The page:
Artificial pancreas: what has been achieved so far?

Updated: Aug 10, 2021

Over 400 million people worldwide suffer from diabetes mellitus. The prevalence of diabetes has been steadily increasing for the past three decades and is growing most rapidly in low and middle-income countries, causing millions of deaths [1]. The current treatment for type 1 diabetes (T1D) is exogenous insulin, either through multiple daily injections or continuous subcutaneous insulin infusion (CSII). Despite substantial advances in the treatment of T1D, neither therapy can prevent marked glycemic variability that is associated with an increased risk of hypoglycemia, which requires a higher glucose target to prevent severe hypoglycemic events [2]. Both excessively high and low glucose levels have adverse health effects. Thus, an artificial pancreas can help the patient overcome these problems by taking over glucose control [3].

An alternative to replacing disabled pancreas is an artificial pancreas treatment, also referred to as closed-loop glucose control, a device designed to release insulin as an emerging treatment option combining an insulin pump and continuous glucose monitoring with a control algorithm to deliver insulin in a glucose-responsive manner [4,5]. A continuous glucose monitor to assess blood glucose concentration, a set of glucose control algorithms to calculate the amount of insulin needed, and an infusion pump for insulin administration to lower blood glucose are the critical components of an artificial pancreas [3]. However, a recent critical review investigated potential problematic situations arising through AP use, including confidentiality and data safety that the artificial pancreas’ vulnerability can jeopardize security breaches or unauthorized data sharing. The cost coverage and patient coaching and support are also issues to consider. [6,7].


Figure 1: Artificial pancreas mechanism [2].


A different approach for the repair and replacement of non-functional or damaged organs is the field of tissue engineering and bioprinting, which helps to design biological substitutes. Bioprinting cells in controlled amounts and locations in 3D culture can enable the formation of pancreatic islets with biomimetic composition and improved functionality with further advances allowing for complete pancreas restoration. These islets can be manufactured using different bioprinting techniques [8,9].

Therefore, engineered islets can be fabricated first and then encapsulated during the bioprinting process, in the form of a spheroid, and then deposited into a larger-scale vascularized tissue construct. When spheroids are in contact with each other, they fuse and coalesce into cohesive tissues, creating complex tissues and organs for medical use [10]. The human pancreas produces pancreatic juice surrounded by about 1 million pancreatic islets, tiny beads consisting of alpha and beta cells that produce insulin and glucagon. Michał Wszoła and his team of researchers have collected pancreatic islet cells from mice and pigs and mixed them with bioink to create an organ responsible for the production of insulin. The bioprinter began to arrange the pancreatic cells spatially in the bioreactor. Using a second syringe, simultaneously, researchers printed blood vessels through which the blood would flow in the organ, and they were able to print the organ with a thickness from 1 cm to 1.5 cm. This mechanism aims to create a pancreas ready to cure diabetes, not to repair the native organ, revolutionizing regular diabetes treatments [11].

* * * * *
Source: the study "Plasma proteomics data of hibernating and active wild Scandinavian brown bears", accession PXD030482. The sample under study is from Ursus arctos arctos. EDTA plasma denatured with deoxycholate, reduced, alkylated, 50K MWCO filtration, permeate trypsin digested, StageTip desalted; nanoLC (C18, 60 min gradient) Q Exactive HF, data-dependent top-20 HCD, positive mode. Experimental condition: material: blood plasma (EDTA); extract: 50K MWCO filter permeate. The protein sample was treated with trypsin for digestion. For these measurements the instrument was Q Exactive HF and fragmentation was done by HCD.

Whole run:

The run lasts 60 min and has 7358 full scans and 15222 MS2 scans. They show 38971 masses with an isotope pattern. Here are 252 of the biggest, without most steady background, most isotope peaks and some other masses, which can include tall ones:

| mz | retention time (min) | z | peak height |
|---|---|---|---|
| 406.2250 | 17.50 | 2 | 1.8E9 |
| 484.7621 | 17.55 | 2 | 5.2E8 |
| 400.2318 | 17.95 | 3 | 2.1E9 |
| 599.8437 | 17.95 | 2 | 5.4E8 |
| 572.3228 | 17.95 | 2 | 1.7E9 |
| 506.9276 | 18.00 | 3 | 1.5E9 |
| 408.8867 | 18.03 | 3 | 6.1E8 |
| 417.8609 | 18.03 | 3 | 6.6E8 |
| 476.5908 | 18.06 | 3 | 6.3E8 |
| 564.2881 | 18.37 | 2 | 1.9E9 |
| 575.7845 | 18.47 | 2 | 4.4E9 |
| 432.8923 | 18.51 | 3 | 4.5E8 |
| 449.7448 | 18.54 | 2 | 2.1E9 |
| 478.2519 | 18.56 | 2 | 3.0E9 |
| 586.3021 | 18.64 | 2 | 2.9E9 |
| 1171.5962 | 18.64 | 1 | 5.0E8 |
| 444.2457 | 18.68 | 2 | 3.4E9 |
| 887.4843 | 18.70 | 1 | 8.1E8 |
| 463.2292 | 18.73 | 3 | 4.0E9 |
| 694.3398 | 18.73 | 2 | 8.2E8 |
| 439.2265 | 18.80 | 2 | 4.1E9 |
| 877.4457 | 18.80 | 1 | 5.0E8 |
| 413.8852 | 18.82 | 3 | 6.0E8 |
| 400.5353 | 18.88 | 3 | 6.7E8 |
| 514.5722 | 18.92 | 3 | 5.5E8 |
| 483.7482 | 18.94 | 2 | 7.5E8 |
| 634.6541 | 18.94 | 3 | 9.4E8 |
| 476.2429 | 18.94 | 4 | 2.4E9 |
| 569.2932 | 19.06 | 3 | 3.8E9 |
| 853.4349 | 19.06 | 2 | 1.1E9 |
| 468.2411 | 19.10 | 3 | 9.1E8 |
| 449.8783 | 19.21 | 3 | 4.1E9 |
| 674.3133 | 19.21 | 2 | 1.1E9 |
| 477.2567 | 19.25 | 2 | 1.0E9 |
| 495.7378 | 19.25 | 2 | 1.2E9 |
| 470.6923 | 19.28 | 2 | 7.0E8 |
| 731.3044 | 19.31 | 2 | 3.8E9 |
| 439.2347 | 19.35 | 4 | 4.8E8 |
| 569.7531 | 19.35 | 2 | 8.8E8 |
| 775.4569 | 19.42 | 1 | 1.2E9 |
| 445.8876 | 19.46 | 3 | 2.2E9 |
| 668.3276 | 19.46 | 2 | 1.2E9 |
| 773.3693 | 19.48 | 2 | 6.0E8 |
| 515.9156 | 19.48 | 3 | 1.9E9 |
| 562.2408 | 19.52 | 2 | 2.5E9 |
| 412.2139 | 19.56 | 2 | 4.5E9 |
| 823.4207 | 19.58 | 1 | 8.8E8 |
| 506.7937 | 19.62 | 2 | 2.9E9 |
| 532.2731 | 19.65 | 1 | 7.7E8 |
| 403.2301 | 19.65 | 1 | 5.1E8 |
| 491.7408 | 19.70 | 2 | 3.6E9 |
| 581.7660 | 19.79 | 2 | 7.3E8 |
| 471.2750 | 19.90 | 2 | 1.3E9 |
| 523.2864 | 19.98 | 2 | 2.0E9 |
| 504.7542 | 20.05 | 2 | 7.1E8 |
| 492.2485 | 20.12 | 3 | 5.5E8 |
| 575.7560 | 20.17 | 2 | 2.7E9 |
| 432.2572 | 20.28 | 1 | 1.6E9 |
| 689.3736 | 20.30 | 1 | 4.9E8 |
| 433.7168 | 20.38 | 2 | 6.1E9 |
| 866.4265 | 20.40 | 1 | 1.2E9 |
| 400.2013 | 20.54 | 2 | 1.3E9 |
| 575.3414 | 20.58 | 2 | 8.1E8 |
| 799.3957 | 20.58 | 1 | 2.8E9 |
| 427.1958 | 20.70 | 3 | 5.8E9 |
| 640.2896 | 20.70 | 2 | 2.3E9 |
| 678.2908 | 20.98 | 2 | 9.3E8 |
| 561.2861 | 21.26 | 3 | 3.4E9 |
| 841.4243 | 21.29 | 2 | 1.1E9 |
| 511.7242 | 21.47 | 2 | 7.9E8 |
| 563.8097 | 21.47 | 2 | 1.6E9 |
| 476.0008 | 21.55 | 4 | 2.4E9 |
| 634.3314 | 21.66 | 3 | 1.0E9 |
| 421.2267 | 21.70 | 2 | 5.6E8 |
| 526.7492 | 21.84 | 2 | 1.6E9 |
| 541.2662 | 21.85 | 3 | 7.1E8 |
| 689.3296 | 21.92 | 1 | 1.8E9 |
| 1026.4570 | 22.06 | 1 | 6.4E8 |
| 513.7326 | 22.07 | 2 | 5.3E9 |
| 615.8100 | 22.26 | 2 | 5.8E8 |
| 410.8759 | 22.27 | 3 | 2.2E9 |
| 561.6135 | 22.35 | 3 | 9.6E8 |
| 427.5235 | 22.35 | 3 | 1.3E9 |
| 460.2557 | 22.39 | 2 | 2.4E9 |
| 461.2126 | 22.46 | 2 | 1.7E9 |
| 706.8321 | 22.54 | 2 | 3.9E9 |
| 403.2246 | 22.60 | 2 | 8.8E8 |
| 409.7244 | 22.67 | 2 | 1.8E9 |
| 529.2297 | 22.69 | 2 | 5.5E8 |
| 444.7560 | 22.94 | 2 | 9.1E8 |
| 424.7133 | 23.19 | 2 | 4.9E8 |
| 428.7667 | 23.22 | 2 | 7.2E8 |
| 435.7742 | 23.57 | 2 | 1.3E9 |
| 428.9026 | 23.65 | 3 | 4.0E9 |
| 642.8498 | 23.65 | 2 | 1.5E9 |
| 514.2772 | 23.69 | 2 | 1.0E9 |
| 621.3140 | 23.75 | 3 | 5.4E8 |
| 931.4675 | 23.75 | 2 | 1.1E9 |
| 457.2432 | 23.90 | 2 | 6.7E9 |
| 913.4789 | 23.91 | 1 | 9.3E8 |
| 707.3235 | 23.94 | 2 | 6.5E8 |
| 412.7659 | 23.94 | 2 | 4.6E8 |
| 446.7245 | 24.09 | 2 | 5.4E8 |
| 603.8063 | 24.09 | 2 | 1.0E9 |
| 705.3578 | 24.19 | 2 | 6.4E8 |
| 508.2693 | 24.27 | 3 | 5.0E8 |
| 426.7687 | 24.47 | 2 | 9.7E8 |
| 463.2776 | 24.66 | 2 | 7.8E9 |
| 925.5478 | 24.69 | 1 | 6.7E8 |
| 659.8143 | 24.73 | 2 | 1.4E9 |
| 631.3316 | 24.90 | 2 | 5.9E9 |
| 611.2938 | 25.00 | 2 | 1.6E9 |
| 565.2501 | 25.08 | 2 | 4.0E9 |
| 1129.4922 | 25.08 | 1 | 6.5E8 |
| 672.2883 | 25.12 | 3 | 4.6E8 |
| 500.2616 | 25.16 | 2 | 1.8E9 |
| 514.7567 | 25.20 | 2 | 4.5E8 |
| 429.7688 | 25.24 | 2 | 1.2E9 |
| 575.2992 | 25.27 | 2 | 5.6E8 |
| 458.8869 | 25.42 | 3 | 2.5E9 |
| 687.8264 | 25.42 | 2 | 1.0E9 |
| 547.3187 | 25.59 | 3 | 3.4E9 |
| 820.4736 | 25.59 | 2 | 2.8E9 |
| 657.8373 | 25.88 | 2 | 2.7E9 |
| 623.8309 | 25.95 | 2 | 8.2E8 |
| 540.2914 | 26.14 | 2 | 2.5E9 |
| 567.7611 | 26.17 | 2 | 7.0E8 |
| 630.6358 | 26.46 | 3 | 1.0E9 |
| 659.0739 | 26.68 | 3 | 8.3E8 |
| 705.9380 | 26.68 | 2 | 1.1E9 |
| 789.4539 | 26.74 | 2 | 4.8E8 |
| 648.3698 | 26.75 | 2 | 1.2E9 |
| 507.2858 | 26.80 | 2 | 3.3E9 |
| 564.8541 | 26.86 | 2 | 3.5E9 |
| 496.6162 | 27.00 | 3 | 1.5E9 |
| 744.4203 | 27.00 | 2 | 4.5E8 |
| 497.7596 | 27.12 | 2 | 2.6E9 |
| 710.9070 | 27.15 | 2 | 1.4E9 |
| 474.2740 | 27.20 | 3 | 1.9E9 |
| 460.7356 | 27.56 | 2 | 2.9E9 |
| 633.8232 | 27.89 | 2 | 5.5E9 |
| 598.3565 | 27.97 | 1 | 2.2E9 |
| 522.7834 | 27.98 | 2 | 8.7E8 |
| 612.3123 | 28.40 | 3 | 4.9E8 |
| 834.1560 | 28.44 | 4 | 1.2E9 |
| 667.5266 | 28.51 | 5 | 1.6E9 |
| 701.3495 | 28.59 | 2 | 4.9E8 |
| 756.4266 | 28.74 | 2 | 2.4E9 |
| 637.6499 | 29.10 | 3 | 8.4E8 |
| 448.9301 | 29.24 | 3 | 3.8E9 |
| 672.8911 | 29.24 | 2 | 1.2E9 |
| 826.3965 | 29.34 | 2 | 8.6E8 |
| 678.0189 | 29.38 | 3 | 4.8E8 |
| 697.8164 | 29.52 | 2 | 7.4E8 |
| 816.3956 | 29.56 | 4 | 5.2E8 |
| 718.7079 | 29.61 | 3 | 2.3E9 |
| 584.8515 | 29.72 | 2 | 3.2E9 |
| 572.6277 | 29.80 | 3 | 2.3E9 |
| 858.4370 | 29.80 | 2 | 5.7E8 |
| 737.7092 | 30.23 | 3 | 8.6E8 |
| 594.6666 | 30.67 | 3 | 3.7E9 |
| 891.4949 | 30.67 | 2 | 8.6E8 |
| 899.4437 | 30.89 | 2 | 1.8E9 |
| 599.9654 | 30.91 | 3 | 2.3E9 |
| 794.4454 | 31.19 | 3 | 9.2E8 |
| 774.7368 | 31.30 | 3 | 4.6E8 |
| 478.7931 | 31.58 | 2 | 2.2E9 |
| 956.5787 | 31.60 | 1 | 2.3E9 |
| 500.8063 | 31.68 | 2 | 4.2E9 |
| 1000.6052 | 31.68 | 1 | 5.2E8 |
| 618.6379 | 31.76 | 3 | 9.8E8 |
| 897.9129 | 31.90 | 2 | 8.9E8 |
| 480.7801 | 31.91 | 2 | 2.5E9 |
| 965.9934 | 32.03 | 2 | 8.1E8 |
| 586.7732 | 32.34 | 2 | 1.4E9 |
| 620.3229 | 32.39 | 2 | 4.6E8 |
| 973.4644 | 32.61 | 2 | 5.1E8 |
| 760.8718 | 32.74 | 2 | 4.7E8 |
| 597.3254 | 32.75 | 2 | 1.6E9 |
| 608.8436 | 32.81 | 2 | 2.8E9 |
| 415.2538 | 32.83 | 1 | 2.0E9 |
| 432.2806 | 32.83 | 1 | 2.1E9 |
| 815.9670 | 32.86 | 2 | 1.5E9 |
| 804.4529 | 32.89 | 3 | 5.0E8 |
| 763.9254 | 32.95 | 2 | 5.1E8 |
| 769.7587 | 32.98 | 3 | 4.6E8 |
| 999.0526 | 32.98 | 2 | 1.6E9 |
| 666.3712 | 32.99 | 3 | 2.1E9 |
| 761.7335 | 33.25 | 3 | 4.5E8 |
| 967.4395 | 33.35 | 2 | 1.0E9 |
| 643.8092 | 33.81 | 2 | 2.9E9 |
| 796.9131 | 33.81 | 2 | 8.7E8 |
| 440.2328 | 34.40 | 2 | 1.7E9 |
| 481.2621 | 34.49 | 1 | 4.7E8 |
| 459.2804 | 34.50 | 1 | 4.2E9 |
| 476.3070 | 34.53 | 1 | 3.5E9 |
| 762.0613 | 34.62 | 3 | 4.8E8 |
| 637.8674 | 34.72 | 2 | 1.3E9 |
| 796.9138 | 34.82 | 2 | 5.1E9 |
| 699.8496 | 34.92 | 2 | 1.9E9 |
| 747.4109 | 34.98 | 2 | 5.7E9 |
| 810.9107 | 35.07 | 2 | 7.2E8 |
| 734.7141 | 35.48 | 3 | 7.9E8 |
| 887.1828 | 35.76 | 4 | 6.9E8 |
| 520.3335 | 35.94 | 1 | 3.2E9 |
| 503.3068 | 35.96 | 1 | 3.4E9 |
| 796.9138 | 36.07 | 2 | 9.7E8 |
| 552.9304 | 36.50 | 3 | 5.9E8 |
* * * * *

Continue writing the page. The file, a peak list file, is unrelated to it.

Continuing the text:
Process | Credits: Fundacja Badań i Rozwoju Nauki

Figure 2: An ideal process for the manufacture of the artificial pancreas [12].


REFERENCES


1. World Health Organization. Global Report on Diabetes. (World Health Organization, 2016).

2. Nijhoff, M. F. & de Koning, E. J. P. Artificial Pancreas or Novel Beta-Cell Replacement Therapies: a Race for Optimal Glycemic Control? Curr. Diab. Rep. 18, 110 (2018).

3. Blauw, H., Keith-Hynes, P., Koops, R. & DeVries, J. H. A Review of Safety and Design Requirements of the Artificial Pancreas. Ann. Biomed. Eng. 44, 3158–3172 (2016).

4. Bekiari, E. et al. Artificial pancreas treatment for outpatients with type 1 diabetes: systematic review and meta-analysis. BMJ 361, k1310 (2018).

5. Diabetes.co.uk. Artificial Pancreas https://www.diabetes.co.uk/artificial-pancreas.html (2019)

6. Ramli, R., Reddy, M. & Oliver, N. Artificial Pancreas: Current Progress and Future Outlook in the Treatment of Type 1 Diabetes. Drugs 79, 1089–1101 (2019).

7. Quintal, A., Messier, V., Rabasa-Lhoret, R. & Racine, E. A critical review and analysis of ethical issues associated with the artificial pancreas. Diabetes Metab. 45, 1–10 (2019).

8. Kumar, N., Joisher, H. & Ganguly, A. Polymeric Scaffolds for Pancreatic Tissue Engineering: A Review. Rev. Diabet. Stud. 14, 334–353 (2018).

9. Ravnic, D. J., Leberfinger, A. N. & Ozbolat, I. T. Bioprinting and Cellular Therapies for Type 1 Diabetes. Trends in Biotechnology vol. 35 1025–1034 (2017).

10. Akkouch, A., Yu, Y. & Ozbolat, I. T. Microfabrication of scaffold-free tissue strands for three-dimensional tissue engineering. Biofabrication 7, 031002 (2015).

11. Wojtasiński, Z. Polish researchers printed the world`s first bionic pancreas with vessels. PAP - Science in Poland (2019).

12. 3D bioprinted bionic pancreas to fight diabetes. https://www.3dnatives.com/en/bionic-pancreas-080420194/ (2019).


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